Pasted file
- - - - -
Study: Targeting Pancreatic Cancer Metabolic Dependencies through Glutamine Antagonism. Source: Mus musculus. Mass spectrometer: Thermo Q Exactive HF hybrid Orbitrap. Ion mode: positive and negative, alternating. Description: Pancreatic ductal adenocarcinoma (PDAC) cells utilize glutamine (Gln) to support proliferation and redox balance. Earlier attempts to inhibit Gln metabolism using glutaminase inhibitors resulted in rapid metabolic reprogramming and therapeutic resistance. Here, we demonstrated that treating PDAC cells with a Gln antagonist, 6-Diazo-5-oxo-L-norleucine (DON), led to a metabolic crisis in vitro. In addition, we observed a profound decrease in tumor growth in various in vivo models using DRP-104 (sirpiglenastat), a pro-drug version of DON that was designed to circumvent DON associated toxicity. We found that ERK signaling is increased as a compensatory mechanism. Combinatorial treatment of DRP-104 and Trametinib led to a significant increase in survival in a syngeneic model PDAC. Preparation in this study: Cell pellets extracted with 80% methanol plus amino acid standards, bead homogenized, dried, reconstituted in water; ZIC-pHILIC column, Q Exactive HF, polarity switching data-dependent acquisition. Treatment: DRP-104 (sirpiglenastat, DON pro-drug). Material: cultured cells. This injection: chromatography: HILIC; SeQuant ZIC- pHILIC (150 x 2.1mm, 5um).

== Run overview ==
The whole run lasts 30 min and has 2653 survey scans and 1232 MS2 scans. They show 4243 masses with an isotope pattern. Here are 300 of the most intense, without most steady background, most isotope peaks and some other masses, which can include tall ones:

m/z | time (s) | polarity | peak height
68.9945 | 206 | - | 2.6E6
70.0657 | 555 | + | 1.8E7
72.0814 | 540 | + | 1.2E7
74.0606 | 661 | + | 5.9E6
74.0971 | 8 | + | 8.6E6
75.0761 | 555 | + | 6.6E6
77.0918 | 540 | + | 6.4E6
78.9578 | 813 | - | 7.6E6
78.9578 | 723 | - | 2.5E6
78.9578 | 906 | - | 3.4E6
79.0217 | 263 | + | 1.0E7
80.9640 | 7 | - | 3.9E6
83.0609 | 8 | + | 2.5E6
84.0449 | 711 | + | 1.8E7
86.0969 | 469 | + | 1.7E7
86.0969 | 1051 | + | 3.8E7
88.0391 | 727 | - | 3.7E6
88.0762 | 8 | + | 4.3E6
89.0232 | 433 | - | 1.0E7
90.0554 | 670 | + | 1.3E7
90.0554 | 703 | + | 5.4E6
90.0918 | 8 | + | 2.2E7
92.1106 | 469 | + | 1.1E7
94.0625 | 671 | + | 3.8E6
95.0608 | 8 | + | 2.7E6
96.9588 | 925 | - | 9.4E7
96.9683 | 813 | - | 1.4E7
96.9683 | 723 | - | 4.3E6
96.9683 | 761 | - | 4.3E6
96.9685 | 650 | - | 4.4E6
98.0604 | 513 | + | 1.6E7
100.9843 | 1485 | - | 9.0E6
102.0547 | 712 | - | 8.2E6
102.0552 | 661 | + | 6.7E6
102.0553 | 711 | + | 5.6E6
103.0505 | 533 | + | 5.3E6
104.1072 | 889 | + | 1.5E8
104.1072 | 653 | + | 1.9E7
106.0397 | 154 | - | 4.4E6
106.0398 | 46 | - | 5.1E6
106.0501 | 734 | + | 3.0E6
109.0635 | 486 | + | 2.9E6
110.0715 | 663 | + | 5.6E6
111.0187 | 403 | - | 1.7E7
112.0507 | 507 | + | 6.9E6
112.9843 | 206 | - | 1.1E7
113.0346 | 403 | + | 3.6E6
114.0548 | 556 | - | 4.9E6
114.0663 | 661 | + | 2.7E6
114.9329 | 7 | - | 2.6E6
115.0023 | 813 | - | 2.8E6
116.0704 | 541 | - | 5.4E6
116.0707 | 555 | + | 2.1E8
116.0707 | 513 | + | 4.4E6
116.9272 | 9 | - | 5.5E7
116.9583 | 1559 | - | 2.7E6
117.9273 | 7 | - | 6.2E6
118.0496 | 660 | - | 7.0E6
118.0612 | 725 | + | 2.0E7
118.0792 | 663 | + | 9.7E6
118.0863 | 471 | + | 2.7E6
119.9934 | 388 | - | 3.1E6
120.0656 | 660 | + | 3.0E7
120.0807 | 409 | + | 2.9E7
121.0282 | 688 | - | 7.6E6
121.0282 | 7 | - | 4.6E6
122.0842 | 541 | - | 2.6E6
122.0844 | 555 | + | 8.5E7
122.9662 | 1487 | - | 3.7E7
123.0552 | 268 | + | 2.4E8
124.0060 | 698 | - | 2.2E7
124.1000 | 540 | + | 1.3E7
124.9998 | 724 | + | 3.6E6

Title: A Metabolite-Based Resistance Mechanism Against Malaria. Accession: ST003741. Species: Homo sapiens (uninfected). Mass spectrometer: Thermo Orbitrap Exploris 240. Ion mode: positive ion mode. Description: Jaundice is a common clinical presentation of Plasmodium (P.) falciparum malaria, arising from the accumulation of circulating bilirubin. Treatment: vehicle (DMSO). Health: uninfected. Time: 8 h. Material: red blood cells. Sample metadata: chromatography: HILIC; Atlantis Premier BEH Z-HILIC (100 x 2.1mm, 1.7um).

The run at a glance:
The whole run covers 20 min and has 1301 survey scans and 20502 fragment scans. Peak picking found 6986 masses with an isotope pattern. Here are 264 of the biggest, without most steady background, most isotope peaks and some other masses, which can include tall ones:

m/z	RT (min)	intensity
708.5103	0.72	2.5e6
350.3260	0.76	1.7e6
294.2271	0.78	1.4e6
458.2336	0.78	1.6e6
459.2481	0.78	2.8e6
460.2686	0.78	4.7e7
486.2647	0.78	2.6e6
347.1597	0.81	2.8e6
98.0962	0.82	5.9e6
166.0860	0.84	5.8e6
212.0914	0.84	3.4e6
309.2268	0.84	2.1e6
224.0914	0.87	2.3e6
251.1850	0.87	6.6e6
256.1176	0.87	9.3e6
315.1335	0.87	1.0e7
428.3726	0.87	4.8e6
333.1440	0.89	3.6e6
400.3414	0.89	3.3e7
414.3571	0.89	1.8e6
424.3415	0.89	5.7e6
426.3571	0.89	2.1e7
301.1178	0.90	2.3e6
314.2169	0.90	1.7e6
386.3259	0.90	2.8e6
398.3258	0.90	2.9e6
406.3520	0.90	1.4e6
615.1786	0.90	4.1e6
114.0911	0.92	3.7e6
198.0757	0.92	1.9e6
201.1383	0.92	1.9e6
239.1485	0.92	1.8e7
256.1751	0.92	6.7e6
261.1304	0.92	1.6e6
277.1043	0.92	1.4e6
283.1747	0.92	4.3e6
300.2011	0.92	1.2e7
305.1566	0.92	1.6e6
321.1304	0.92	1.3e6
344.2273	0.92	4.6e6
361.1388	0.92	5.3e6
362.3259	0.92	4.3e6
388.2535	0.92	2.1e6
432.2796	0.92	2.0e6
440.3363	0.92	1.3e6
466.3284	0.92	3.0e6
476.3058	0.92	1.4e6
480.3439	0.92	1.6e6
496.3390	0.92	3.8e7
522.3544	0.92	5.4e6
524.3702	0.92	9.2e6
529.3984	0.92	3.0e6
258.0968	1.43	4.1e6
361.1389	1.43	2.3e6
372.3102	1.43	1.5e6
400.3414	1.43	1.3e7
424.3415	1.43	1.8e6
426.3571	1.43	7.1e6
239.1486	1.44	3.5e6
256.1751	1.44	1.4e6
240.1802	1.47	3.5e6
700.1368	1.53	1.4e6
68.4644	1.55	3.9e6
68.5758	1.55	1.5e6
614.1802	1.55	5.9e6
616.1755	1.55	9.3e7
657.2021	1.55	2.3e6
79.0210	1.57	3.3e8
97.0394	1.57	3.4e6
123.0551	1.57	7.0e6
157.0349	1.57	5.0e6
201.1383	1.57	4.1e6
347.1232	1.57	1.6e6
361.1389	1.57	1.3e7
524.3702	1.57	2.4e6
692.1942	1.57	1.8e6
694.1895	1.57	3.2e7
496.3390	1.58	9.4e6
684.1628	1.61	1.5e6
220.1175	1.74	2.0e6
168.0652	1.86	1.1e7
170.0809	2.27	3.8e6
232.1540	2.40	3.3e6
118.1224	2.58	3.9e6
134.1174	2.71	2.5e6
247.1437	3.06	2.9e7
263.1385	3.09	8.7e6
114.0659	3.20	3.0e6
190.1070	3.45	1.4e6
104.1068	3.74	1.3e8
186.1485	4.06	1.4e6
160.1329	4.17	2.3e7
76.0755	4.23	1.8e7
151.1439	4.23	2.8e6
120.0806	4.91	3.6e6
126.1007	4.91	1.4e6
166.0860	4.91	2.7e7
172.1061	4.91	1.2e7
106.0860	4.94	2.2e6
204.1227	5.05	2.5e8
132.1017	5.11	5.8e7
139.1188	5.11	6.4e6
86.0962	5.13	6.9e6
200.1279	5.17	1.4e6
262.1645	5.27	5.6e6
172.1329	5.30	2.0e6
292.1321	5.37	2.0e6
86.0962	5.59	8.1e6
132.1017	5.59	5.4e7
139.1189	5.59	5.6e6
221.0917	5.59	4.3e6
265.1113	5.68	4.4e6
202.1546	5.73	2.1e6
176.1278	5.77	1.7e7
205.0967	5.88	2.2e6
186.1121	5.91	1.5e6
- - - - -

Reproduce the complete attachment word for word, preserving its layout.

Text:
Study: Targeting Pancreatic Cancer Metabolic Dependencies through Glutamine Antagonism. Source: Mus musculus. Mass spectrometer: Thermo Q Exactive HF hybrid Orbitrap. Ion mode: positive and negative, alternating. Description: Pancreatic ductal adenocarcinoma (PDAC) cells utilize glutamine (Gln) to support proliferation and redox balance. Earlier attempts to inhibit Gln metabolism using glutaminase inhibitors resulted in rapid metabolic reprogramming and therapeutic resistance. Here, we demonstrated that treating PDAC cells with a Gln antagonist, 6-Diazo-5-oxo-L-norleucine (DON), led to a metabolic crisis in vitro. In addition, we observed a profound decrease in tumor growth in various in vivo models using DRP-104 (sirpiglenastat), a pro-drug version of DON that was designed to circumvent DON associated toxicity. We found that ERK signaling is increased as a compensatory mechanism. Combinatorial treatment of DRP-104 and Trametinib led to a significant increase in survival in a syngeneic model PDAC. Preparation in this study: Cell pellets extracted with 80% methanol plus amino acid standards, bead homogenized, dried, reconstituted in water; ZIC-pHILIC column, Q Exactive HF, polarity switching data-dependent acquisition. Treatment: DRP-104 (sirpiglenastat, DON pro-drug). Material: cultured cells. This injection: chromatography: HILIC; SeQuant ZIC- pHILIC (150 x 2.1mm, 5um).

== Run overview ==
The whole run lasts 30 min and has 2653 survey scans and 1232 MS2 scans. They show 4243 masses with an isotope pattern. Here are 300 of the most intense, without most steady background, most isotope peaks and some other masses, which can include tall ones:

m/z | time (s) | polarity | peak height
68.9945 | 206 | - | 2.6E6
70.0657 | 555 | + | 1.8E7
72.0814 | 540 | + | 1.2E7
74.0606 | 661 | + | 5.9E6
74.0971 | 8 | + | 8.6E6
75.0761 | 555 | + | 6.6E6
77.0918 | 540 | + | 6.4E6
78.9578 | 813 | - | 7.6E6
78.9578 | 723 | - | 2.5E6
78.9578 | 906 | - | 3.4E6
79.0217 | 263 | + | 1.0E7
80.9640 | 7 | - | 3.9E6
83.0609 | 8 | + | 2.5E6
84.0449 | 711 | + | 1.8E7
86.0969 | 469 | + | 1.7E7
86.0969 | 1051 | + | 3.8E7
88.0391 | 727 | - | 3.7E6
88.0762 | 8 | + | 4.3E6
89.0232 | 433 | - | 1.0E7
90.0554 | 670 | + | 1.3E7
90.0554 | 703 | + | 5.4E6
90.0918 | 8 | + | 2.2E7
92.1106 | 469 | + | 1.1E7
94.0625 | 671 | + | 3.8E6
95.0608 | 8 | + | 2.7E6
96.9588 | 925 | - | 9.4E7
96.9683 | 813 | - | 1.4E7
96.9683 | 723 | - | 4.3E6
96.9683 | 761 | - | 4.3E6
96.9685 | 650 | - | 4.4E6
98.0604 | 513 | + | 1.6E7
100.9843 | 1485 | - | 9.0E6
102.0547 | 712 | - | 8.2E6
102.0552 | 661 | + | 6.7E6
102.0553 | 711 | + | 5.6E6
103.0505 | 533 | + | 5.3E6
104.1072 | 889 | + | 1.5E8
104.1072 | 653 | + | 1.9E7
106.0397 | 154 | - | 4.4E6
106.0398 | 46 | - | 5.1E6
106.0501 | 734 | + | 3.0E6
109.0635 | 486 | + | 2.9E6
110.0715 | 663 | + | 5.6E6
111.0187 | 403 | - | 1.7E7
112.0507 | 507 | + | 6.9E6
112.9843 | 206 | - | 1.1E7
113.0346 | 403 | + | 3.6E6
114.0548 | 556 | - | 4.9E6
114.0663 | 661 | + | 2.7E6
114.9329 | 7 | - | 2.6E6
115.0023 | 813 | - | 2.8E6
116.0704 | 541 | - | 5.4E6
116.0707 | 555 | + | 2.1E8
116.0707 | 513 | + | 4.4E6
116.9272 | 9 | - | 5.5E7
116.9583 | 1559 | - | 2.7E6
117.9273 | 7 | - | 6.2E6
118.0496 | 660 | - | 7.0E6
118.0612 | 725 | + | 2.0E7
118.0792 | 663 | + | 9.7E6
118.0863 | 471 | + | 2.7E6
119.9934 | 388 | - | 3.1E6
120.0656 | 660 | + | 3.0E7
120.0807 | 409 | + | 2.9E7
121.0282 | 688 | - | 7.6E6
121.0282 | 7 | - | 4.6E6
122.0842 | 541 | - | 2.6E6
122.0844 | 555 | + | 8.5E7
122.9662 | 1487 | - | 3.7E7
123.0552 | 268 | + | 2.4E8
124.0060 | 698 | - | 2.2E7
124.1000 | 540 | + | 1.3E7
124.9998 | 724 | + | 3.6E6

Title: A Metabolite-Based Resistance Mechanism Against Malaria. Accession: ST003741. Species: Homo sapiens (uninfected). Mass spectrometer: Thermo Orbitrap Exploris 240. Ion mode: positive ion mode. Description: Jaundice is a common clinical presentation of Plasmodium (P.) falciparum malaria, arising from the accumulation of circulating bilirubin. Treatment: vehicle (DMSO). Health: uninfected. Time: 8 h. Material: red blood cells. Sample metadata: chromatography: HILIC; Atlantis Premier BEH Z-HILIC (100 x 2.1mm, 1.7um).

The run at a glance:
The whole run covers 20 min and has 1301 survey scans and 20502 fragment scans. Peak picking found 6986 masses with an isotope pattern. Here are 264 of the biggest, without most steady background, most isotope peaks and some other masses, which can include tall ones:

m/z	RT (min)	intensity
708.5103	0.72	2.5e6
350.3260	0.76	1.7e6
294.2271	0.78	1.4e6
458.2336	0.78	1.6e6
459.2481	0.78	2.8e6
460.2686	0.78	4.7e7
486.2647	0.78	2.6e6
347.1597	0.81	2.8e6
98.0962	0.82	5.9e6
166.0860	0.84	5.8e6
212.0914	0.84	3.4e6
309.2268	0.84	2.1e6
224.0914	0.87	2.3e6
251.1850	0.87	6.6e6
256.1176	0.87	9.3e6
315.1335	0.87	1.0e7
428.3726	0.87	4.8e6
333.1440	0.89	3.6e6
400.3414	0.89	3.3e7
414.3571	0.89	1.8e6
424.3415	0.89	5.7e6
426.3571	0.89	2.1e7
301.1178	0.90	2.3e6
314.2169	0.90	1.7e6
386.3259	0.90	2.8e6
398.3258	0.90	2.9e6
406.3520	0.90	1.4e6
615.1786	0.90	4.1e6
114.0911	0.92	3.7e6
198.0757	0.92	1.9e6
201.1383	0.92	1.9e6
239.1485	0.92	1.8e7
256.1751	0.92	6.7e6
261.1304	0.92	1.6e6
277.1043	0.92	1.4e6
283.1747	0.92	4.3e6
300.2011	0.92	1.2e7
305.1566	0.92	1.6e6
321.1304	0.92	1.3e6
344.2273	0.92	4.6e6
361.1388	0.92	5.3e6
362.3259	0.92	4.3e6
388.2535	0.92	2.1e6
432.2796	0.92	2.0e6
440.3363	0.92	1.3e6
466.3284	0.92	3.0e6
476.3058	0.92	1.4e6
480.3439	0.92	1.6e6
496.3390	0.92	3.8e7
522.3544	0.92	5.4e6
524.3702	0.92	9.2e6
529.3984	0.92	3.0e6
258.0968	1.43	4.1e6
361.1389	1.43	2.3e6
372.3102	1.43	1.5e6
400.3414	1.43	1.3e7
424.3415	1.43	1.8e6
426.3571	1.43	7.1e6
239.1486	1.44	3.5e6
256.1751	1.44	1.4e6
240.1802	1.47	3.5e6
700.1368	1.53	1.4e6
68.4644	1.55	3.9e6
68.5758	1.55	1.5e6
614.1802	1.55	5.9e6
616.1755	1.55	9.3e7
657.2021	1.55	2.3e6
79.0210	1.57	3.3e8
97.0394	1.57	3.4e6
123.0551	1.57	7.0e6
157.0349	1.57	5.0e6
201.1383	1.57	4.1e6
347.1232	1.57	1.6e6
361.1389	1.57	1.3e7
524.3702	1.57	2.4e6
692.1942	1.57	1.8e6
694.1895	1.57	3.2e7
496.3390	1.58	9.4e6
684.1628	1.61	1.5e6
220.1175	1.74	2.0e6
168.0652	1.86	1.1e7
170.0809	2.27	3.8e6
232.1540	2.40	3.3e6
118.1224	2.58	3.9e6
134.1174	2.71	2.5e6
247.1437	3.06	2.9e7
263.1385	3.09	8.7e6
114.0659	3.20	3.0e6
190.1070	3.45	1.4e6
104.1068	3.74	1.3e8
186.1485	4.06	1.4e6
160.1329	4.17	2.3e7
76.0755	4.23	1.8e7
151.1439	4.23	2.8e6
120.0806	4.91	3.6e6
126.1007	4.91	1.4e6
166.0860	4.91	2.7e7
172.1061	4.91	1.2e7
106.0860	4.94	2.2e6
204.1227	5.05	2.5e8
132.1017	5.11	5.8e7
139.1188	5.11	6.4e6
86.0962	5.13	6.9e6
200.1279	5.17	1.4e6
262.1645	5.27	5.6e6
172.1329	5.30	2.0e6
292.1321	5.37	2.0e6
86.0962	5.59	8.1e6
132.1017	5.59	5.4e7
139.1189	5.59	5.6e6
221.0917	5.59	4.3e6
265.1113	5.68	4.4e6
202.1546	5.73	2.1e6
176.1278	5.77	1.7e7
205.0967	5.88	2.2e6
186.1121	5.91	1.5e6